So, according to Roy, popular movements — e.g. peasants’ movements — can lead to measurable change in favor of the dispossessed. They do so by making injustice visible to the broader society; pressing effectively for social changes that improve the condition of one’s group; giving voice to segments of society who are almost always invisible to the middle classes; and asserting one’s own agency as a fundamental aspect of being human. These are all reasons for thinking that social activism and social movements are important.
What about the rest of us? Is activism important in a modern market democracy? Frances Fox Piven argues that these points do indeed apply in modern market democracies as well. In her recent book, Challenging Authority: How Ordinary People Change America, she lays out this case through a new analysis of American policy history.
This book argues that ordinary people exercise power in American politics mainly at those extraordinary moments when they rise up in anger and hope, defy the rules that ordinarily govern their daily lives, and, by doing so, disrupt the workings of the institutions in which they are enmeshed. (kl 23)
Piven’s basic view is that the structural inequalities of property and power in market democracies mean that electoral processes are usually tilted against the interests and concerns of poor and middling people. Electoral competitions are generally won by enough candidates reflecting the interests and world views of the powerful, that the perspectives of the poor and disadvantaged in American society rarely prevail in the statehouse or the Congress. The exceptions occur, she believes, when poor and disadvantaged people find ways of expressing their interests through avenues that threaten to disrupt “business as usual” — boycotts, strikes, demonstrations, and other activities outside of formal politics. Rights of speech and association underlie many of these strategies, and they express a different aspect of democracy. And these in turn depend upon a combination of mobilization and a moment in time when such collective actions have the potential of creating significant disruption — when French farmers block roads to protest milk prices, for example.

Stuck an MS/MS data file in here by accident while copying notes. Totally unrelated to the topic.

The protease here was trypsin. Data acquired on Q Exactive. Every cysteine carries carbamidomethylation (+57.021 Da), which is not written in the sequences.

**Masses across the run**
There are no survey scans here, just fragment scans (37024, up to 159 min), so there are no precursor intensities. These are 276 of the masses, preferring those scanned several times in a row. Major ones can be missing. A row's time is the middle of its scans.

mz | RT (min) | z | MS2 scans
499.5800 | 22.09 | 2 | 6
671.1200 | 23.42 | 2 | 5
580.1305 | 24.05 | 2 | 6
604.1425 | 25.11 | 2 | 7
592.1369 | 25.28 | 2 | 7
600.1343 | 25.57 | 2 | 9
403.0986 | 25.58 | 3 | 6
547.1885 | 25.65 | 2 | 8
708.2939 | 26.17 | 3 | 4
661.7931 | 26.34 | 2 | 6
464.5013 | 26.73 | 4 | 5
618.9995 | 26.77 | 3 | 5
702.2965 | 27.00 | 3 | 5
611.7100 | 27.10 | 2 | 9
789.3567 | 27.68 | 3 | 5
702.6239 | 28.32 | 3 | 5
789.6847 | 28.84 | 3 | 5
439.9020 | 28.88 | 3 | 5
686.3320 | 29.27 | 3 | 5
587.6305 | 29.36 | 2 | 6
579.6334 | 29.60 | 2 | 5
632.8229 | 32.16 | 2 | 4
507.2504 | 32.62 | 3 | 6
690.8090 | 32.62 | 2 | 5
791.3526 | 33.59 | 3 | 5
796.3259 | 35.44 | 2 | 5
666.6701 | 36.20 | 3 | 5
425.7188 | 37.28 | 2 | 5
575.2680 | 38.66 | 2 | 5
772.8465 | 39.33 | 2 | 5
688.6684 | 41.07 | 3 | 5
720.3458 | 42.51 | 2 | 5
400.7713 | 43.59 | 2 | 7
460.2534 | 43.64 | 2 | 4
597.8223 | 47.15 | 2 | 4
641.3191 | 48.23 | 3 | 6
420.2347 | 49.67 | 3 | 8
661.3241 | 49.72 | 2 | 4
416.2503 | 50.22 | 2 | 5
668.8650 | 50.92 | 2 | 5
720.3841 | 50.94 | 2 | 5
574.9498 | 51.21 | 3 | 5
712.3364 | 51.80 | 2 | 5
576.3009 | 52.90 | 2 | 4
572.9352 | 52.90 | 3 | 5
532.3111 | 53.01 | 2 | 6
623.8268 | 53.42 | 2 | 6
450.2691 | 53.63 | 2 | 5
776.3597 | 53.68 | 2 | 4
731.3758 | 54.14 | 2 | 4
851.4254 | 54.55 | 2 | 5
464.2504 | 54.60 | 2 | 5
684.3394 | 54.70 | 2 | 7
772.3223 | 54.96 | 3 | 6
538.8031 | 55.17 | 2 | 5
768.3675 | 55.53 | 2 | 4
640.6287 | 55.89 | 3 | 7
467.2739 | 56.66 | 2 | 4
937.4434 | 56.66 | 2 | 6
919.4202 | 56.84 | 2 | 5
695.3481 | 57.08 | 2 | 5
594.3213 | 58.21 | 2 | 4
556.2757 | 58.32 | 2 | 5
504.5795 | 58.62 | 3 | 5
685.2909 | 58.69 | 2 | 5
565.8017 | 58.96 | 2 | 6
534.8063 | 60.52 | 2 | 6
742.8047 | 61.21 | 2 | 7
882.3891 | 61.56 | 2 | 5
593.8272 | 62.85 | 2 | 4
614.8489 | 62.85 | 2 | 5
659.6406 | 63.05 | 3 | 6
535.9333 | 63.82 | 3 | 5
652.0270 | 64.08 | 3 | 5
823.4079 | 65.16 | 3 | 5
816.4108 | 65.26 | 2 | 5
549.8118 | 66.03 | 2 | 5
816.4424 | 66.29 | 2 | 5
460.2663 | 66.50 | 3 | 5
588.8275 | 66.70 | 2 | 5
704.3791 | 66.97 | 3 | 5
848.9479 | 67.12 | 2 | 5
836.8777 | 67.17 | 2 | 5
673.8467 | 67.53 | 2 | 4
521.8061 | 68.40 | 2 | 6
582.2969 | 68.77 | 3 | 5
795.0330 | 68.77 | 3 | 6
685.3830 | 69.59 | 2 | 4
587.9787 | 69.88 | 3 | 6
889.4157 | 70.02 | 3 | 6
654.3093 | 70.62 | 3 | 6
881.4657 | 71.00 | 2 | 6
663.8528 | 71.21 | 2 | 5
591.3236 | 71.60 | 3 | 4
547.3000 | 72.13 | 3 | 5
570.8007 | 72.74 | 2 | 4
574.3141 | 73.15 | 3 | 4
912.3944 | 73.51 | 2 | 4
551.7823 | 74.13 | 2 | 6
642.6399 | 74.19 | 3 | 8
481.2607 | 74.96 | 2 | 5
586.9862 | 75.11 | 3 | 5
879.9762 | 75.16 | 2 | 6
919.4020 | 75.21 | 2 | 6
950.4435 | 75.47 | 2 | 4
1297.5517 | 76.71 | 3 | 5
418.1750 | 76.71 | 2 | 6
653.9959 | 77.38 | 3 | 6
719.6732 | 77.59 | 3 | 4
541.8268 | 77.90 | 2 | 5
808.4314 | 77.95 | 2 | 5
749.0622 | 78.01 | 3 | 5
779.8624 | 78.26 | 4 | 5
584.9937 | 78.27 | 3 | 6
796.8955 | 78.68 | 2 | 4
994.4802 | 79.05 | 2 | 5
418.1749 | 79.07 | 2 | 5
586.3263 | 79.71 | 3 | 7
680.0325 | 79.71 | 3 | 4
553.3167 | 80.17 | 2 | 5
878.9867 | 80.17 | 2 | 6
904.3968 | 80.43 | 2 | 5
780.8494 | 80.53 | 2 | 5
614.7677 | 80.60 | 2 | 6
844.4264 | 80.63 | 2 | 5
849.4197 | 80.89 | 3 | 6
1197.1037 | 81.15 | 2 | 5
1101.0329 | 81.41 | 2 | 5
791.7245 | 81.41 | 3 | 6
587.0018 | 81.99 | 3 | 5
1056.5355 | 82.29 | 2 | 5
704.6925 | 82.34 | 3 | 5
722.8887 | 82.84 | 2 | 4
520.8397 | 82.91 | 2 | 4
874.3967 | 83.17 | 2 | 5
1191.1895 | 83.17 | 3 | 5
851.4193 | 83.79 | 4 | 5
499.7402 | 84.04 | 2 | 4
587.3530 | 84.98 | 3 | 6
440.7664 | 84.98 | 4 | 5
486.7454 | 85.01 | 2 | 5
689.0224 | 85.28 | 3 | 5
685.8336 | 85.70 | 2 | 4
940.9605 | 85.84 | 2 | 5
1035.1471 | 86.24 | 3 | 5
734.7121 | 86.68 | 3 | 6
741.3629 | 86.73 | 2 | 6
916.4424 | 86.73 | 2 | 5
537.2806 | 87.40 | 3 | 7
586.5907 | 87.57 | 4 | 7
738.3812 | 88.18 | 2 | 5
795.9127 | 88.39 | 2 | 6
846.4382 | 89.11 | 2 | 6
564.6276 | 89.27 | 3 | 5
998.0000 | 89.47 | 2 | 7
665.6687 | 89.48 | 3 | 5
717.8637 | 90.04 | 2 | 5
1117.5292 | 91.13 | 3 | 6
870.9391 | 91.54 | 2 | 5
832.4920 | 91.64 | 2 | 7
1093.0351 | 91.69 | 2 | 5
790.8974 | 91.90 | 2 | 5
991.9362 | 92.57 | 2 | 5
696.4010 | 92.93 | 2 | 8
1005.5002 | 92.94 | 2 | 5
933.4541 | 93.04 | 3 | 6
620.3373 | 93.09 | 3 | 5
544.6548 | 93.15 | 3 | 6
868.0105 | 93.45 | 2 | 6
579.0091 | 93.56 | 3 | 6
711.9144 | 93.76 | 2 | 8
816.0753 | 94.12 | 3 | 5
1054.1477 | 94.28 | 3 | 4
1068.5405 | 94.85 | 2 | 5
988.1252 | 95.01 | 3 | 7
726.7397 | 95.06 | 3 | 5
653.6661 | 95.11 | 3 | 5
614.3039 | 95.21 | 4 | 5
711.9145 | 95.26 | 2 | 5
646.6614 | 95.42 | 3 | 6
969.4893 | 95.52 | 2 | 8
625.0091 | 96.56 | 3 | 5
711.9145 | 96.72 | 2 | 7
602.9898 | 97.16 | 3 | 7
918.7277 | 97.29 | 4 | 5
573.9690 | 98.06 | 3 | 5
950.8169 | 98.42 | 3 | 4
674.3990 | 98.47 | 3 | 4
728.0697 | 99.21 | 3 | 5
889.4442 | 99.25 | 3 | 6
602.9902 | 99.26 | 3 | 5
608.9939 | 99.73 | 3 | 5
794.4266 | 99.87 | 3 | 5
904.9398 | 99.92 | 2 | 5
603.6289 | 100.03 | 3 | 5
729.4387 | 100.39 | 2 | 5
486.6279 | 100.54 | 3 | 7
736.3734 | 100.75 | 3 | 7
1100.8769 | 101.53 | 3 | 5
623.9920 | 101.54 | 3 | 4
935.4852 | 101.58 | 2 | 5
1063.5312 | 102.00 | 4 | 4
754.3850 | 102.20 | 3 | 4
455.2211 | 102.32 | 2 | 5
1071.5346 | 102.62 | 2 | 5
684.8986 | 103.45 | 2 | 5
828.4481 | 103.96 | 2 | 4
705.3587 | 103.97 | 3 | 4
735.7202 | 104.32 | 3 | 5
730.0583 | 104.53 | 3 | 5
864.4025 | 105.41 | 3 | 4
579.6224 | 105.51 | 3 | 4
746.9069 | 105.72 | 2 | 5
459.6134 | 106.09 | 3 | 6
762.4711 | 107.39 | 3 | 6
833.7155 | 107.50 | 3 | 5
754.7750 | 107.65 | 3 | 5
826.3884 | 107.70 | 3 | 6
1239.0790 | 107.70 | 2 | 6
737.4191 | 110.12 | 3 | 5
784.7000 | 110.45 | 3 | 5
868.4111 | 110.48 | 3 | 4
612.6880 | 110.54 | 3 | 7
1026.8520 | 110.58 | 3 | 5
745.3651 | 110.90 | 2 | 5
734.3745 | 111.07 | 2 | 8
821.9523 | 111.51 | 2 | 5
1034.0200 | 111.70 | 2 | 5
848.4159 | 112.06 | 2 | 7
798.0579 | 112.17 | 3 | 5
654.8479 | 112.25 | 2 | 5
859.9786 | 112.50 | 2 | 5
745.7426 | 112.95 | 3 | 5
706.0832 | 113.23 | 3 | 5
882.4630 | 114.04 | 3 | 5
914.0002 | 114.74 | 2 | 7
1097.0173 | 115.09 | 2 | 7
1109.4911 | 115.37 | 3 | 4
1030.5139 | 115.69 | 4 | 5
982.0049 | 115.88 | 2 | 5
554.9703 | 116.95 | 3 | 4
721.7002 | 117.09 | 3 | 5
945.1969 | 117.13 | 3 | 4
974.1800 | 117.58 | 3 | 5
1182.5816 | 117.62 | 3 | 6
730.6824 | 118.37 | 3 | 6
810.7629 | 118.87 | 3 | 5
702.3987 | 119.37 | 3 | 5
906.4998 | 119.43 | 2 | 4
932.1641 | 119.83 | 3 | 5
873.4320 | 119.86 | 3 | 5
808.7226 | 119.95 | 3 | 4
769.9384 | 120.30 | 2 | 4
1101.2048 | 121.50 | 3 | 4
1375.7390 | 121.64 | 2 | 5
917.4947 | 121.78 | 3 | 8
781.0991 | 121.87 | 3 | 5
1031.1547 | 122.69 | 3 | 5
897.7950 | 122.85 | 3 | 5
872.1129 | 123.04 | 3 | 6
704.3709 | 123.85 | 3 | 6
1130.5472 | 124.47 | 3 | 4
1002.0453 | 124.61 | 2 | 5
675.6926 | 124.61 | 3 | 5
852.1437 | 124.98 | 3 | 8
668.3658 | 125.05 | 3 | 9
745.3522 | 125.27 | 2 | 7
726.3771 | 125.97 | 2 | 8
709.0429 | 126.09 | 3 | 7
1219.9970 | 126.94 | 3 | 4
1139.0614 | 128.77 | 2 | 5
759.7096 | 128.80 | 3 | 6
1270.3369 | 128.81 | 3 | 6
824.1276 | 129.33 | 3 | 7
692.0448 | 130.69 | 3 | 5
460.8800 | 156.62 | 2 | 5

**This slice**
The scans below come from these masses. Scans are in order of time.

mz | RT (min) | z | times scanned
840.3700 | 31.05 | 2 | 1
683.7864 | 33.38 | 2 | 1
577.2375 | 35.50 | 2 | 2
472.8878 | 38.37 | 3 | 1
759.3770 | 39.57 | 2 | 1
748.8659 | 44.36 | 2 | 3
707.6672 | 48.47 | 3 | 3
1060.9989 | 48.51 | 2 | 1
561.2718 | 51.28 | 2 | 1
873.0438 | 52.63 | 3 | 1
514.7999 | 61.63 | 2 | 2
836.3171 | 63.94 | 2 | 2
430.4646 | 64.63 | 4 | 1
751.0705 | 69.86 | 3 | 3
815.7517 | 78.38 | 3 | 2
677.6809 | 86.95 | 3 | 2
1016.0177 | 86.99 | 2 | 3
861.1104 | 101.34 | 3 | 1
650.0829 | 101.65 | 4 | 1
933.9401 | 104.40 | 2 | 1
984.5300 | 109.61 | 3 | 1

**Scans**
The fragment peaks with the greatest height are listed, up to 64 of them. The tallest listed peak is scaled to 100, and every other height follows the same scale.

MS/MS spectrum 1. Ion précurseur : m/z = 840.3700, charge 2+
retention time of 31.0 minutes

So it seems that democracy almost requires a dynamic tension between formal representative politics and informal, nonviolent popular politics. What goes on in the state house needs what goes on in the streets of Madison if outcomes fair to ordinary working people are likely to occur.